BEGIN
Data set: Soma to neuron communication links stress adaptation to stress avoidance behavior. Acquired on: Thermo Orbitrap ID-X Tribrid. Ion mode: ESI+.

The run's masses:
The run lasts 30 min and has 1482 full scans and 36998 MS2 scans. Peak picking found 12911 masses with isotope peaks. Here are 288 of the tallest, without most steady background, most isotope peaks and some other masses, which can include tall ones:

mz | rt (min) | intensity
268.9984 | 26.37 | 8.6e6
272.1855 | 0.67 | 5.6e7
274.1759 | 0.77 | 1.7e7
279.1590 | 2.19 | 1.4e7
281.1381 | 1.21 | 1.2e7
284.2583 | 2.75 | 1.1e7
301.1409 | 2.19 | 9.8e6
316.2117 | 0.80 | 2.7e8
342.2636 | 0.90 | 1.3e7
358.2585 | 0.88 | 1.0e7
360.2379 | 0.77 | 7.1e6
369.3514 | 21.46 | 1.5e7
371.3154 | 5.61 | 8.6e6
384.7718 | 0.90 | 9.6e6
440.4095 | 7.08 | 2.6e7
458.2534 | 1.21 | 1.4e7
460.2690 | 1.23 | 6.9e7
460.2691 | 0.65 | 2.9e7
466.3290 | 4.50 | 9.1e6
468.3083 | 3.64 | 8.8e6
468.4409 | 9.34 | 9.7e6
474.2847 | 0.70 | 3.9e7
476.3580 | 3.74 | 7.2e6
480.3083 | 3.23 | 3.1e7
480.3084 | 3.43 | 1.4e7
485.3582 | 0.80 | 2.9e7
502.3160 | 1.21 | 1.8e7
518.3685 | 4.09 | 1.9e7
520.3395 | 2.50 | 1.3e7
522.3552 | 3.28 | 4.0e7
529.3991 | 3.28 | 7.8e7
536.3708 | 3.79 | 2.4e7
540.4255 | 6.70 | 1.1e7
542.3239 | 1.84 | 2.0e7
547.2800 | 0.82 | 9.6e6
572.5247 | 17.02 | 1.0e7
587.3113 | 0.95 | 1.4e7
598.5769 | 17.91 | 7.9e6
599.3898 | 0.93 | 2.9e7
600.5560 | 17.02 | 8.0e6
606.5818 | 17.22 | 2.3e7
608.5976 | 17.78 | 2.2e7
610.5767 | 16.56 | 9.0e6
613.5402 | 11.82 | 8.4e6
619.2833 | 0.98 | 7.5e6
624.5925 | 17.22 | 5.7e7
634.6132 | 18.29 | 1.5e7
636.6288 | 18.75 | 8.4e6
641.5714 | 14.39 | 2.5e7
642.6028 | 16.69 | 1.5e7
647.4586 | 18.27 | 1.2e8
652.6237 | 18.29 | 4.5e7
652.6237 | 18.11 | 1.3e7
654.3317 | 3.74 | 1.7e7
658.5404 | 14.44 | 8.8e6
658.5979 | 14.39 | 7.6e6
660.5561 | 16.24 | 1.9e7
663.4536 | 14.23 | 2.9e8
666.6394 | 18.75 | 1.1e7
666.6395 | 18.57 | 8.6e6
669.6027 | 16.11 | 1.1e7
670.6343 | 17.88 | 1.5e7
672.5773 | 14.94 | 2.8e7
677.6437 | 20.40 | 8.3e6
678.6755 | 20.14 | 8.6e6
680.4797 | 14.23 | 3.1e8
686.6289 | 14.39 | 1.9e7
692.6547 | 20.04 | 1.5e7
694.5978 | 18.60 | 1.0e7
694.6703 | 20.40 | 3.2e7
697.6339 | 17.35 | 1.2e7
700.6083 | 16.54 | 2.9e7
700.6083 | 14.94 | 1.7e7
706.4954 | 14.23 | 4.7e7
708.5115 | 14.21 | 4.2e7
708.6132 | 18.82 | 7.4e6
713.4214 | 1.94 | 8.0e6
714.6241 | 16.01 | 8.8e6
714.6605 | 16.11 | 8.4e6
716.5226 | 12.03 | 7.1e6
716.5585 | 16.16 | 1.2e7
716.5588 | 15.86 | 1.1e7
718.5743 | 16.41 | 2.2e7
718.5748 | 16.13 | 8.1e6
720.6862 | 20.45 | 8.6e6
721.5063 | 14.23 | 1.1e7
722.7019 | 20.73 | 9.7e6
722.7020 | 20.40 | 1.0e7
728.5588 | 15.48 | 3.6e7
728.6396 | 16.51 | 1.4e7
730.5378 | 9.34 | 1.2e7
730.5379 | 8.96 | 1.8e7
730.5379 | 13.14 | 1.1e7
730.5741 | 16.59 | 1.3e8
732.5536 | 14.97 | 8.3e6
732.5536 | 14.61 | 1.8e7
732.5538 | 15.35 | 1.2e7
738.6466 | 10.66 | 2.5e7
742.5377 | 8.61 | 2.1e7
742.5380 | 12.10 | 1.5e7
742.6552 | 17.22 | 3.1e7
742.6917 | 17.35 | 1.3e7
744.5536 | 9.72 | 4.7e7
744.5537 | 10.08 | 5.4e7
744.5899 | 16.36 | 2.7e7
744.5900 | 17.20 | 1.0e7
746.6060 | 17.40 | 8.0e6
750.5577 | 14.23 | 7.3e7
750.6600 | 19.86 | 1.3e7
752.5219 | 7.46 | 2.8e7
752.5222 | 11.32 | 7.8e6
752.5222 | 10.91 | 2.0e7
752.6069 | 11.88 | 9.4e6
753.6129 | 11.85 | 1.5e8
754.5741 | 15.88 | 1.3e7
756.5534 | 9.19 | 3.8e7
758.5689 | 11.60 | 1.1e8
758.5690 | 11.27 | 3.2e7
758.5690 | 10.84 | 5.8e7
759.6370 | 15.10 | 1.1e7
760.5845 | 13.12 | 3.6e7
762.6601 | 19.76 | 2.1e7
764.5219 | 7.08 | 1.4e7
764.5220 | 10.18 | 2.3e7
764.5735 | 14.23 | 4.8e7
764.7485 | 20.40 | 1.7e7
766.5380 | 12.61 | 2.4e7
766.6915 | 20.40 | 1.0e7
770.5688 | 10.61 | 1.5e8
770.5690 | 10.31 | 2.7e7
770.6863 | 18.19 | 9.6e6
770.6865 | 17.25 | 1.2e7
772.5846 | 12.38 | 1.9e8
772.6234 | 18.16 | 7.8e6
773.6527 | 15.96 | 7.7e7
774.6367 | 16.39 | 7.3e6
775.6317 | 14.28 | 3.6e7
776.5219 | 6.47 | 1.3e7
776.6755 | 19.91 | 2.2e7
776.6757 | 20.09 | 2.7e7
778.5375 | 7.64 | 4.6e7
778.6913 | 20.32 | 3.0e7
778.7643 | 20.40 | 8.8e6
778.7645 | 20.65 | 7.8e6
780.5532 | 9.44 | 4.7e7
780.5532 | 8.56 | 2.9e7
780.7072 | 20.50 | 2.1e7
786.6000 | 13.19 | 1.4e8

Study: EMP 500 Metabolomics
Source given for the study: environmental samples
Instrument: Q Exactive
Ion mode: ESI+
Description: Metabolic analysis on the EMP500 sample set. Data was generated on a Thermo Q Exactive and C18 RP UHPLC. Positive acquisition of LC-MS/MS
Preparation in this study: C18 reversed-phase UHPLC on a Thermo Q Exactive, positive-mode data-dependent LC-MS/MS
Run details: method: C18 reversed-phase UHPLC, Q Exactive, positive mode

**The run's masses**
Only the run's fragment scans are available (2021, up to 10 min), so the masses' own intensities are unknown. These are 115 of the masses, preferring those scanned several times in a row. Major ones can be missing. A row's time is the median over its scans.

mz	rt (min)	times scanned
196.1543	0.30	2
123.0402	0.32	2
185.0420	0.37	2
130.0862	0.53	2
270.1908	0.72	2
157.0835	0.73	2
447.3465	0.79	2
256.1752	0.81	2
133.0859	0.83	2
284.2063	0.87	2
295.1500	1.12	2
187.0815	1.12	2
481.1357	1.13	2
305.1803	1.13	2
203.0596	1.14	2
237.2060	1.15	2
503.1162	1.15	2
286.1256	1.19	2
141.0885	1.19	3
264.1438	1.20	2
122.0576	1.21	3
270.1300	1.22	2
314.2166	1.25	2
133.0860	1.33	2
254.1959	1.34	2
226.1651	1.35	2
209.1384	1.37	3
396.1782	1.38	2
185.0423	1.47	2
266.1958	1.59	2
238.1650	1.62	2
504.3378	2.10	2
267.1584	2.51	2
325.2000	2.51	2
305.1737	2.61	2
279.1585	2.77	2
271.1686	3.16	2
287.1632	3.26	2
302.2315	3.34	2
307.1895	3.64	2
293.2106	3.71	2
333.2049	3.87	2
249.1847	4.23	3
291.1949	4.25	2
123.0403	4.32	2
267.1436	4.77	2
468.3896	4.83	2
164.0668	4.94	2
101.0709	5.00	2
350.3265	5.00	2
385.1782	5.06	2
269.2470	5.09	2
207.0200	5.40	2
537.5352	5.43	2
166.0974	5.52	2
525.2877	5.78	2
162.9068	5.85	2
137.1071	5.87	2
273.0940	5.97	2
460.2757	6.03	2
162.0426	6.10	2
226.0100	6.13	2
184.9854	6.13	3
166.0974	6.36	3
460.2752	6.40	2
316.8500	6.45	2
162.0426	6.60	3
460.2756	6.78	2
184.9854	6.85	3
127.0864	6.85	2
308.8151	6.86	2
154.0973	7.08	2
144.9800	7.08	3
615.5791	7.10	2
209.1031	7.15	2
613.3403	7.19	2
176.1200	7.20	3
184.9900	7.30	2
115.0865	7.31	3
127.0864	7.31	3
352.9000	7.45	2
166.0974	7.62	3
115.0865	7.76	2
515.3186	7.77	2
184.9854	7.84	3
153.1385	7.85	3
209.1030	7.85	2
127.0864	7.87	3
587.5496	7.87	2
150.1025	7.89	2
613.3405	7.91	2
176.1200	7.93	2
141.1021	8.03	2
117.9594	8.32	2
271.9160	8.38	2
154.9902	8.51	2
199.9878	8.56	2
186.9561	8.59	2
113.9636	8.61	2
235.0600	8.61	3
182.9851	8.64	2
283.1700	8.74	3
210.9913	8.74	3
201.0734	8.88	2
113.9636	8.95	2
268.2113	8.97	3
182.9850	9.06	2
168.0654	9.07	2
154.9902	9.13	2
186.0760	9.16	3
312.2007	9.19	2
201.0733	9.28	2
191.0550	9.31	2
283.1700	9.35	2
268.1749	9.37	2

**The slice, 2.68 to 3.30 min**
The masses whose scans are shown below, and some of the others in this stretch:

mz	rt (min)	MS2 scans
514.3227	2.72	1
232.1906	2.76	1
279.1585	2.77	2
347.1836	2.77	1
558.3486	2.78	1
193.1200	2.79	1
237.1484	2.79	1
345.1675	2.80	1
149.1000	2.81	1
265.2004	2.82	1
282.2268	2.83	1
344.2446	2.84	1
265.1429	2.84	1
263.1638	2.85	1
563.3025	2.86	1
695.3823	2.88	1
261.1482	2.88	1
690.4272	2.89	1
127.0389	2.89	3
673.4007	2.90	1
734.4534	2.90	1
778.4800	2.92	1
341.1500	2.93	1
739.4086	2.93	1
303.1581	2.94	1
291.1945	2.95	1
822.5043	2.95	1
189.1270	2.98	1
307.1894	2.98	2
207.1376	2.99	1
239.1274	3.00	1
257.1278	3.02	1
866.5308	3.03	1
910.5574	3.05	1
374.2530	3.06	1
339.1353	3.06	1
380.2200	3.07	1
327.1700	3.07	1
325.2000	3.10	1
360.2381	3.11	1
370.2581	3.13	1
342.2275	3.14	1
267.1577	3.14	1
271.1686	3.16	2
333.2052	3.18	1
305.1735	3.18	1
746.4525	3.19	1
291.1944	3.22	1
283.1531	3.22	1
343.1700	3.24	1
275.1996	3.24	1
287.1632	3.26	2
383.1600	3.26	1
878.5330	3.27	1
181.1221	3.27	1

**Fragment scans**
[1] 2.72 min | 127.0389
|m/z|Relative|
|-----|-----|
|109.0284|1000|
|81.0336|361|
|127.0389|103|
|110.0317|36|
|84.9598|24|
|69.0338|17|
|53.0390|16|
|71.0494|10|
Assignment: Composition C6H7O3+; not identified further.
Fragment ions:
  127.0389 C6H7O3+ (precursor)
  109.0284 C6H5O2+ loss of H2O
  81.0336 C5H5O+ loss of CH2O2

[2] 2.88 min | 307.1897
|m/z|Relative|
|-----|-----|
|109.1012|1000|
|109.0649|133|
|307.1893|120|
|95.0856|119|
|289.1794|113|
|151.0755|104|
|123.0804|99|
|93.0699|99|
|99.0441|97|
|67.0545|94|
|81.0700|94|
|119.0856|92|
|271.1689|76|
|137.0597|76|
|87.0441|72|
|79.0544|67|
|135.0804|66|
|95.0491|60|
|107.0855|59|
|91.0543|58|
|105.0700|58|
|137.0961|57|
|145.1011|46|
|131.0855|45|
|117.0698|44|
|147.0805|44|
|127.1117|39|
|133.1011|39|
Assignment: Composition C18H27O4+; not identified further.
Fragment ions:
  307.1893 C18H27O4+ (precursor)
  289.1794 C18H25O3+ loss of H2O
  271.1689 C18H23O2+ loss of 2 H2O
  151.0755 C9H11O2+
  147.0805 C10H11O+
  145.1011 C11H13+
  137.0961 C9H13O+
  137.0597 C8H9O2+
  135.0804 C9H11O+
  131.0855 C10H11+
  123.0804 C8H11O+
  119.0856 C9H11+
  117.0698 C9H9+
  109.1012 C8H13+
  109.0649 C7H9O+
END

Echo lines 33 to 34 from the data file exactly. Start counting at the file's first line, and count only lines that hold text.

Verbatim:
520.3395 | 2.50 | 1.3e7
522.3552 | 3.28 | 4.0e7